Going the full fiscal year funded by a continuing resolution would cost the Defense Department the ability to procure two space launches and cause a “ripple effect for years to come.”
Space Force Chief of Space Operations Gen. John W. “Jay” Raymond addressed the effects of a continuing resolution on the National Security Space Launch program Jan. 18 online interview hosted by the Mitchell Institute for Aerospace Studies.
SpaceX and United Launch Alliance are the NSSL providers.
President Joe Biden signed the fiscal 2022 National Defense Authorization Act in December, authorizing the procurement of five launches under the program.
But until Congress appropriates money to be spent, the government has to operate at fiscal 2021 levels. The current continuing resolution funding the government expires Feb. 18.
“The way we do launches [is], we procure launches two years in advance,” Raymond explained. “So the launches that would slip would be those launches we procure in ’23 for launch in ’24.”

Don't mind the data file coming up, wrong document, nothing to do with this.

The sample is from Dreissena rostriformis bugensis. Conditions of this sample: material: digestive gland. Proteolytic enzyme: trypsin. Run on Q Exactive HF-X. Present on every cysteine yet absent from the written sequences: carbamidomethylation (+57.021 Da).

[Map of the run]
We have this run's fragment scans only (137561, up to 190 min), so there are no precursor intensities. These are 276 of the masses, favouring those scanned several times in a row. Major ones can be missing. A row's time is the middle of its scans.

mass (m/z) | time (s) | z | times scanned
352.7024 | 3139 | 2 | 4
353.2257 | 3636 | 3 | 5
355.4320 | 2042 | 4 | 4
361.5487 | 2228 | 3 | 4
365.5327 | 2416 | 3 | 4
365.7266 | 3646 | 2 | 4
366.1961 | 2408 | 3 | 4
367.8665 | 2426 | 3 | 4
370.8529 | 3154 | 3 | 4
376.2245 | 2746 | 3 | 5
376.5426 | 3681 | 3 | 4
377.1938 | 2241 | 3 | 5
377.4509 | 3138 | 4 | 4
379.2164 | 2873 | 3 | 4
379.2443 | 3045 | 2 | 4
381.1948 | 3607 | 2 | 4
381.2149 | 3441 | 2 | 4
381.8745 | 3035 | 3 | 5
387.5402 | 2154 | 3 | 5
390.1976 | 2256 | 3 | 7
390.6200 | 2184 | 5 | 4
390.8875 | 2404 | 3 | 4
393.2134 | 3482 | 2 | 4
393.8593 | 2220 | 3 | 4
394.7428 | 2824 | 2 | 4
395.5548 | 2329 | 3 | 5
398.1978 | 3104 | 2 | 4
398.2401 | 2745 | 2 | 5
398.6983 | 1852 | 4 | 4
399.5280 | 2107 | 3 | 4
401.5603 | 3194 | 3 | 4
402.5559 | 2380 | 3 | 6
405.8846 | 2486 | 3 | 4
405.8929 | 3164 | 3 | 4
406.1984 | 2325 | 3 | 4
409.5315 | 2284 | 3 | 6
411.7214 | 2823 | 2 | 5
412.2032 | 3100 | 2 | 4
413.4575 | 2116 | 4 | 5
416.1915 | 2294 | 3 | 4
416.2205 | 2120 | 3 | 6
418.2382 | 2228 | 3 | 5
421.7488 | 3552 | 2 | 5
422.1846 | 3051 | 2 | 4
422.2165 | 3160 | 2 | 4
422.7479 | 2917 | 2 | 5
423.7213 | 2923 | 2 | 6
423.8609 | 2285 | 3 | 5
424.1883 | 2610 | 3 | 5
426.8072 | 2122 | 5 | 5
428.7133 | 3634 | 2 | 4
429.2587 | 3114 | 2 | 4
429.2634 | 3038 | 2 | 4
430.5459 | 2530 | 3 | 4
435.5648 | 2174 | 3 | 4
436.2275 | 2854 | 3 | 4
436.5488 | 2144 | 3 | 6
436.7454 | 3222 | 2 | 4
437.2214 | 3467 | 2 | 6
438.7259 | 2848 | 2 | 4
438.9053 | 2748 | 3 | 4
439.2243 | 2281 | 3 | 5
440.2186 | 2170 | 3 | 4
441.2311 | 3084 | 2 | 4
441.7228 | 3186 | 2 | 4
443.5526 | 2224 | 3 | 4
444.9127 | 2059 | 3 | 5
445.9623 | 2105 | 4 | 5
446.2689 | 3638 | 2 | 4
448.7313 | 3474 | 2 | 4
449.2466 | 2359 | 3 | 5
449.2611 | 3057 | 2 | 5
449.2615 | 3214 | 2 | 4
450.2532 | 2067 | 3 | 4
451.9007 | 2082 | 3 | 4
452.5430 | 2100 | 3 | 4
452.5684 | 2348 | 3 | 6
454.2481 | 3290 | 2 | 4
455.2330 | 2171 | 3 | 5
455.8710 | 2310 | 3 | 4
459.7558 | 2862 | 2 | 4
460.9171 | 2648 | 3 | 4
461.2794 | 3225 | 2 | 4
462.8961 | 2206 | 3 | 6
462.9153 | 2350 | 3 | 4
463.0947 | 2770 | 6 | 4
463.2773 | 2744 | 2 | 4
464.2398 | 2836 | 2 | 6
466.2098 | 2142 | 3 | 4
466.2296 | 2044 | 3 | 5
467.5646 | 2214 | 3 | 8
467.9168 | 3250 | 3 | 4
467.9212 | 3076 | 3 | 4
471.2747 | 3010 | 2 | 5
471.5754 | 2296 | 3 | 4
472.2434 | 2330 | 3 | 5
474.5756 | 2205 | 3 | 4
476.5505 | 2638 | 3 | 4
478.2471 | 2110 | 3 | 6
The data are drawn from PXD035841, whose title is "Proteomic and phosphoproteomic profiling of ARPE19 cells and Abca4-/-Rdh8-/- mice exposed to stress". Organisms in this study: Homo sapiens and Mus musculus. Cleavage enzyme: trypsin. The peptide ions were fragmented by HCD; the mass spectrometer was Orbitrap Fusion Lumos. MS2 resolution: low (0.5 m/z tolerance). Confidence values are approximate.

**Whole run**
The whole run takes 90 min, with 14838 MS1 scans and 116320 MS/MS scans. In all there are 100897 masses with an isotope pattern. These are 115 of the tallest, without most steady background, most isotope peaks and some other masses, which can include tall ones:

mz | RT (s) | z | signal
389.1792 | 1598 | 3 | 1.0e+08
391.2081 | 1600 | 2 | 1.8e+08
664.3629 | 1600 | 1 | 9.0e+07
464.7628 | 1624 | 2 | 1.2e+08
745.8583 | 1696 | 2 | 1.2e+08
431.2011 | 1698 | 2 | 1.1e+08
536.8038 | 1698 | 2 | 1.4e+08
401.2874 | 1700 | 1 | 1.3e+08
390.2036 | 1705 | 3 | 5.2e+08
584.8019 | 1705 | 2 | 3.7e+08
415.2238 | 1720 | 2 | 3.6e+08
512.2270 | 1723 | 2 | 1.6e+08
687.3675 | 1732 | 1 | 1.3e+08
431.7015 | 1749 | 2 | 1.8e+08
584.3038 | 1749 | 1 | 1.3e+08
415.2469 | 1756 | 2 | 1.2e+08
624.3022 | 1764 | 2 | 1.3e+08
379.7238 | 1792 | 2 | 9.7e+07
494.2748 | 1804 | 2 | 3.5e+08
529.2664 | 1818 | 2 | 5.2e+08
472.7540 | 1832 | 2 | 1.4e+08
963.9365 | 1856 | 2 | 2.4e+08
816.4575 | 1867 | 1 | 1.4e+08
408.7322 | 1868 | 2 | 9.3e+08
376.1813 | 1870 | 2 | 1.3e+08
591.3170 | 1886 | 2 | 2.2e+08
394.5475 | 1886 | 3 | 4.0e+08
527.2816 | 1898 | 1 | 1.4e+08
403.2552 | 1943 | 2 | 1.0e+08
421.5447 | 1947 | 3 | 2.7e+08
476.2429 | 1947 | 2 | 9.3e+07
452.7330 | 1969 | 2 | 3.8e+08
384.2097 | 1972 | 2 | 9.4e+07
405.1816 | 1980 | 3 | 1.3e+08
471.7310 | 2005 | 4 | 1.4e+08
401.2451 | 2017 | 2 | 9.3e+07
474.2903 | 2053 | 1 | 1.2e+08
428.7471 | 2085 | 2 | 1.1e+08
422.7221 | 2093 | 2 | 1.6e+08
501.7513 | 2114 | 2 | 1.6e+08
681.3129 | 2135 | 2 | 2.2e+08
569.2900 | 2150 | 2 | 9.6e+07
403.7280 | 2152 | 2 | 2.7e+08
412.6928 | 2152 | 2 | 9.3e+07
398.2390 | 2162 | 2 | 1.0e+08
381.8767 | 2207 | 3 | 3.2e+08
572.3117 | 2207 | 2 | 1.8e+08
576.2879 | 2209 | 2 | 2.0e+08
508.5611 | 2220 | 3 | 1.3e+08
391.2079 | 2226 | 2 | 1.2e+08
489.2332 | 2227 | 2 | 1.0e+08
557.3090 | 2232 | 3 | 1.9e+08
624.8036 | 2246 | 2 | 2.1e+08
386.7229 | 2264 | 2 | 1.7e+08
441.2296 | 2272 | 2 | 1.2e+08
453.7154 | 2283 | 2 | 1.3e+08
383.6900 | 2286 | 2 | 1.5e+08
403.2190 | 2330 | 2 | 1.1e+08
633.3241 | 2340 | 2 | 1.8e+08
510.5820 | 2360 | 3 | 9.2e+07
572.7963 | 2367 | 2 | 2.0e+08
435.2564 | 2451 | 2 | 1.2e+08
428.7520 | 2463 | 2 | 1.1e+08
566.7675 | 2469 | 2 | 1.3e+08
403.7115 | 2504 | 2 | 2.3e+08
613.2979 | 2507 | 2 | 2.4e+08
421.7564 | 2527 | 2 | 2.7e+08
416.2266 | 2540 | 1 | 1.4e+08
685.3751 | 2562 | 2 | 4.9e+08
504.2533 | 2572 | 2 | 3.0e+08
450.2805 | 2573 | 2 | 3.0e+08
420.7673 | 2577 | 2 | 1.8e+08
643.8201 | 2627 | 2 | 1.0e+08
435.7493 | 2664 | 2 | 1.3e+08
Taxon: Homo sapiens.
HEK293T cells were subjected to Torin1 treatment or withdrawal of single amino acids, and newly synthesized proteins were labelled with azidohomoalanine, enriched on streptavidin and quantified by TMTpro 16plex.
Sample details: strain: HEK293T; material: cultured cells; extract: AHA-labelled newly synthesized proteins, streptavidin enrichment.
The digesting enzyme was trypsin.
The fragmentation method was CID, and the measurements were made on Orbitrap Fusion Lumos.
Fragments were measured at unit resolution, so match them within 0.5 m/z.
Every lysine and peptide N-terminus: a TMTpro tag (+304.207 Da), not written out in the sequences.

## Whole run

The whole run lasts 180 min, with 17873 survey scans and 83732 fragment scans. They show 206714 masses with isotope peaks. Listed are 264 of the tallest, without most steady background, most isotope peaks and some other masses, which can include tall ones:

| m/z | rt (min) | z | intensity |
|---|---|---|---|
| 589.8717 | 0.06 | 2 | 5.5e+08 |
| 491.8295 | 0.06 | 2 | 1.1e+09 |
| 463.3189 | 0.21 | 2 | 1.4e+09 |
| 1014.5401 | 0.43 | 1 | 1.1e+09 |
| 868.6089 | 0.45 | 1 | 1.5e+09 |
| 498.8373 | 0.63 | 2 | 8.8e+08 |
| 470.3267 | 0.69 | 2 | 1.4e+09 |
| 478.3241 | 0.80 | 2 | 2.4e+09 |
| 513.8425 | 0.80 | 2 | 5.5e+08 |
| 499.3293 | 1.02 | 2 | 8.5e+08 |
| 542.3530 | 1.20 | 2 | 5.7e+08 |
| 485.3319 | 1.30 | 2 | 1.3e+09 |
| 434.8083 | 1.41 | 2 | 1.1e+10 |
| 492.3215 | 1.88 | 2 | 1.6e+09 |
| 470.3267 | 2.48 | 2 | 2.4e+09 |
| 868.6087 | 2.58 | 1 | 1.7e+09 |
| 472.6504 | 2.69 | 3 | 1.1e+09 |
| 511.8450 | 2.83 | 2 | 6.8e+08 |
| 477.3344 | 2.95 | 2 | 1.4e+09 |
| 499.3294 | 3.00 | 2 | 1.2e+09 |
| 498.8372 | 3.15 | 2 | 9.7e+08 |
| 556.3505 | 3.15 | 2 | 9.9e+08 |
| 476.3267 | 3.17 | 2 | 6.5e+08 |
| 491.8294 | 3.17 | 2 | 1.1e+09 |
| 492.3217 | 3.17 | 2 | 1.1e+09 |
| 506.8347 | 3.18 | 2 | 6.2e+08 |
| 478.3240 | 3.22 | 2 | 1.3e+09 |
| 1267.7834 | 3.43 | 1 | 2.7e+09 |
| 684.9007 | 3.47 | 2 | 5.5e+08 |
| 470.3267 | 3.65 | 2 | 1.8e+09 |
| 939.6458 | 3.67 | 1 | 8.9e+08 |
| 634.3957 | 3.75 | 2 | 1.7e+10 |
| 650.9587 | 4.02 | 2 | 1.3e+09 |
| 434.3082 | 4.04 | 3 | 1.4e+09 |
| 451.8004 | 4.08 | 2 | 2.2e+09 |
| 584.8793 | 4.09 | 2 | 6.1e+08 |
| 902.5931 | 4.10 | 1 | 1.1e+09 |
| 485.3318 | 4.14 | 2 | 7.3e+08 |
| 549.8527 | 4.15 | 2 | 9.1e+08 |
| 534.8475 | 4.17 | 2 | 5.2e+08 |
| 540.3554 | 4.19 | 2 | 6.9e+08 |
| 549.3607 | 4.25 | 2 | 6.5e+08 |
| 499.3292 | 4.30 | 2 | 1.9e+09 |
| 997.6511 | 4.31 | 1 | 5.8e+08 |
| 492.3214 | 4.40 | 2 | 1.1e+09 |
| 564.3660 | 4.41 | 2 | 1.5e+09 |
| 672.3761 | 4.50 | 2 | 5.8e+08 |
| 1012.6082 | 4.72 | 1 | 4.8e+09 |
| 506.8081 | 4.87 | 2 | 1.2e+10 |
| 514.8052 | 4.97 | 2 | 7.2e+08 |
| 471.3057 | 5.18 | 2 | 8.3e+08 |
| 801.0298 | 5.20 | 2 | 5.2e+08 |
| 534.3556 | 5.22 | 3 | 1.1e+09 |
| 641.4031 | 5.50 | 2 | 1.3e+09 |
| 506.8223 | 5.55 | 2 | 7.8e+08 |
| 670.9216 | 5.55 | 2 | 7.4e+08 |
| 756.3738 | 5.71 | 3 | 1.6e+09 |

If Congress passes the full budget in February, the Space Force will move ahead with procuring the five launches, Raymond said. But “a long-term CR” would delay two of those.
Pushing off the two launches would then bump two more, setting off the ripple effect, Raymond said: “It’s more than just a one-year impact.”
Without specifying, Raymond said the Space Force knows which two launches it would delay—“and they’re really important launches to us as we compete to turn and win against Russia and China, our pacing challenge.”
He pointed out that the payloads planned for launch will already have been built.
“I cannot stress enough the importance of getting a budget passed,” Raymond said.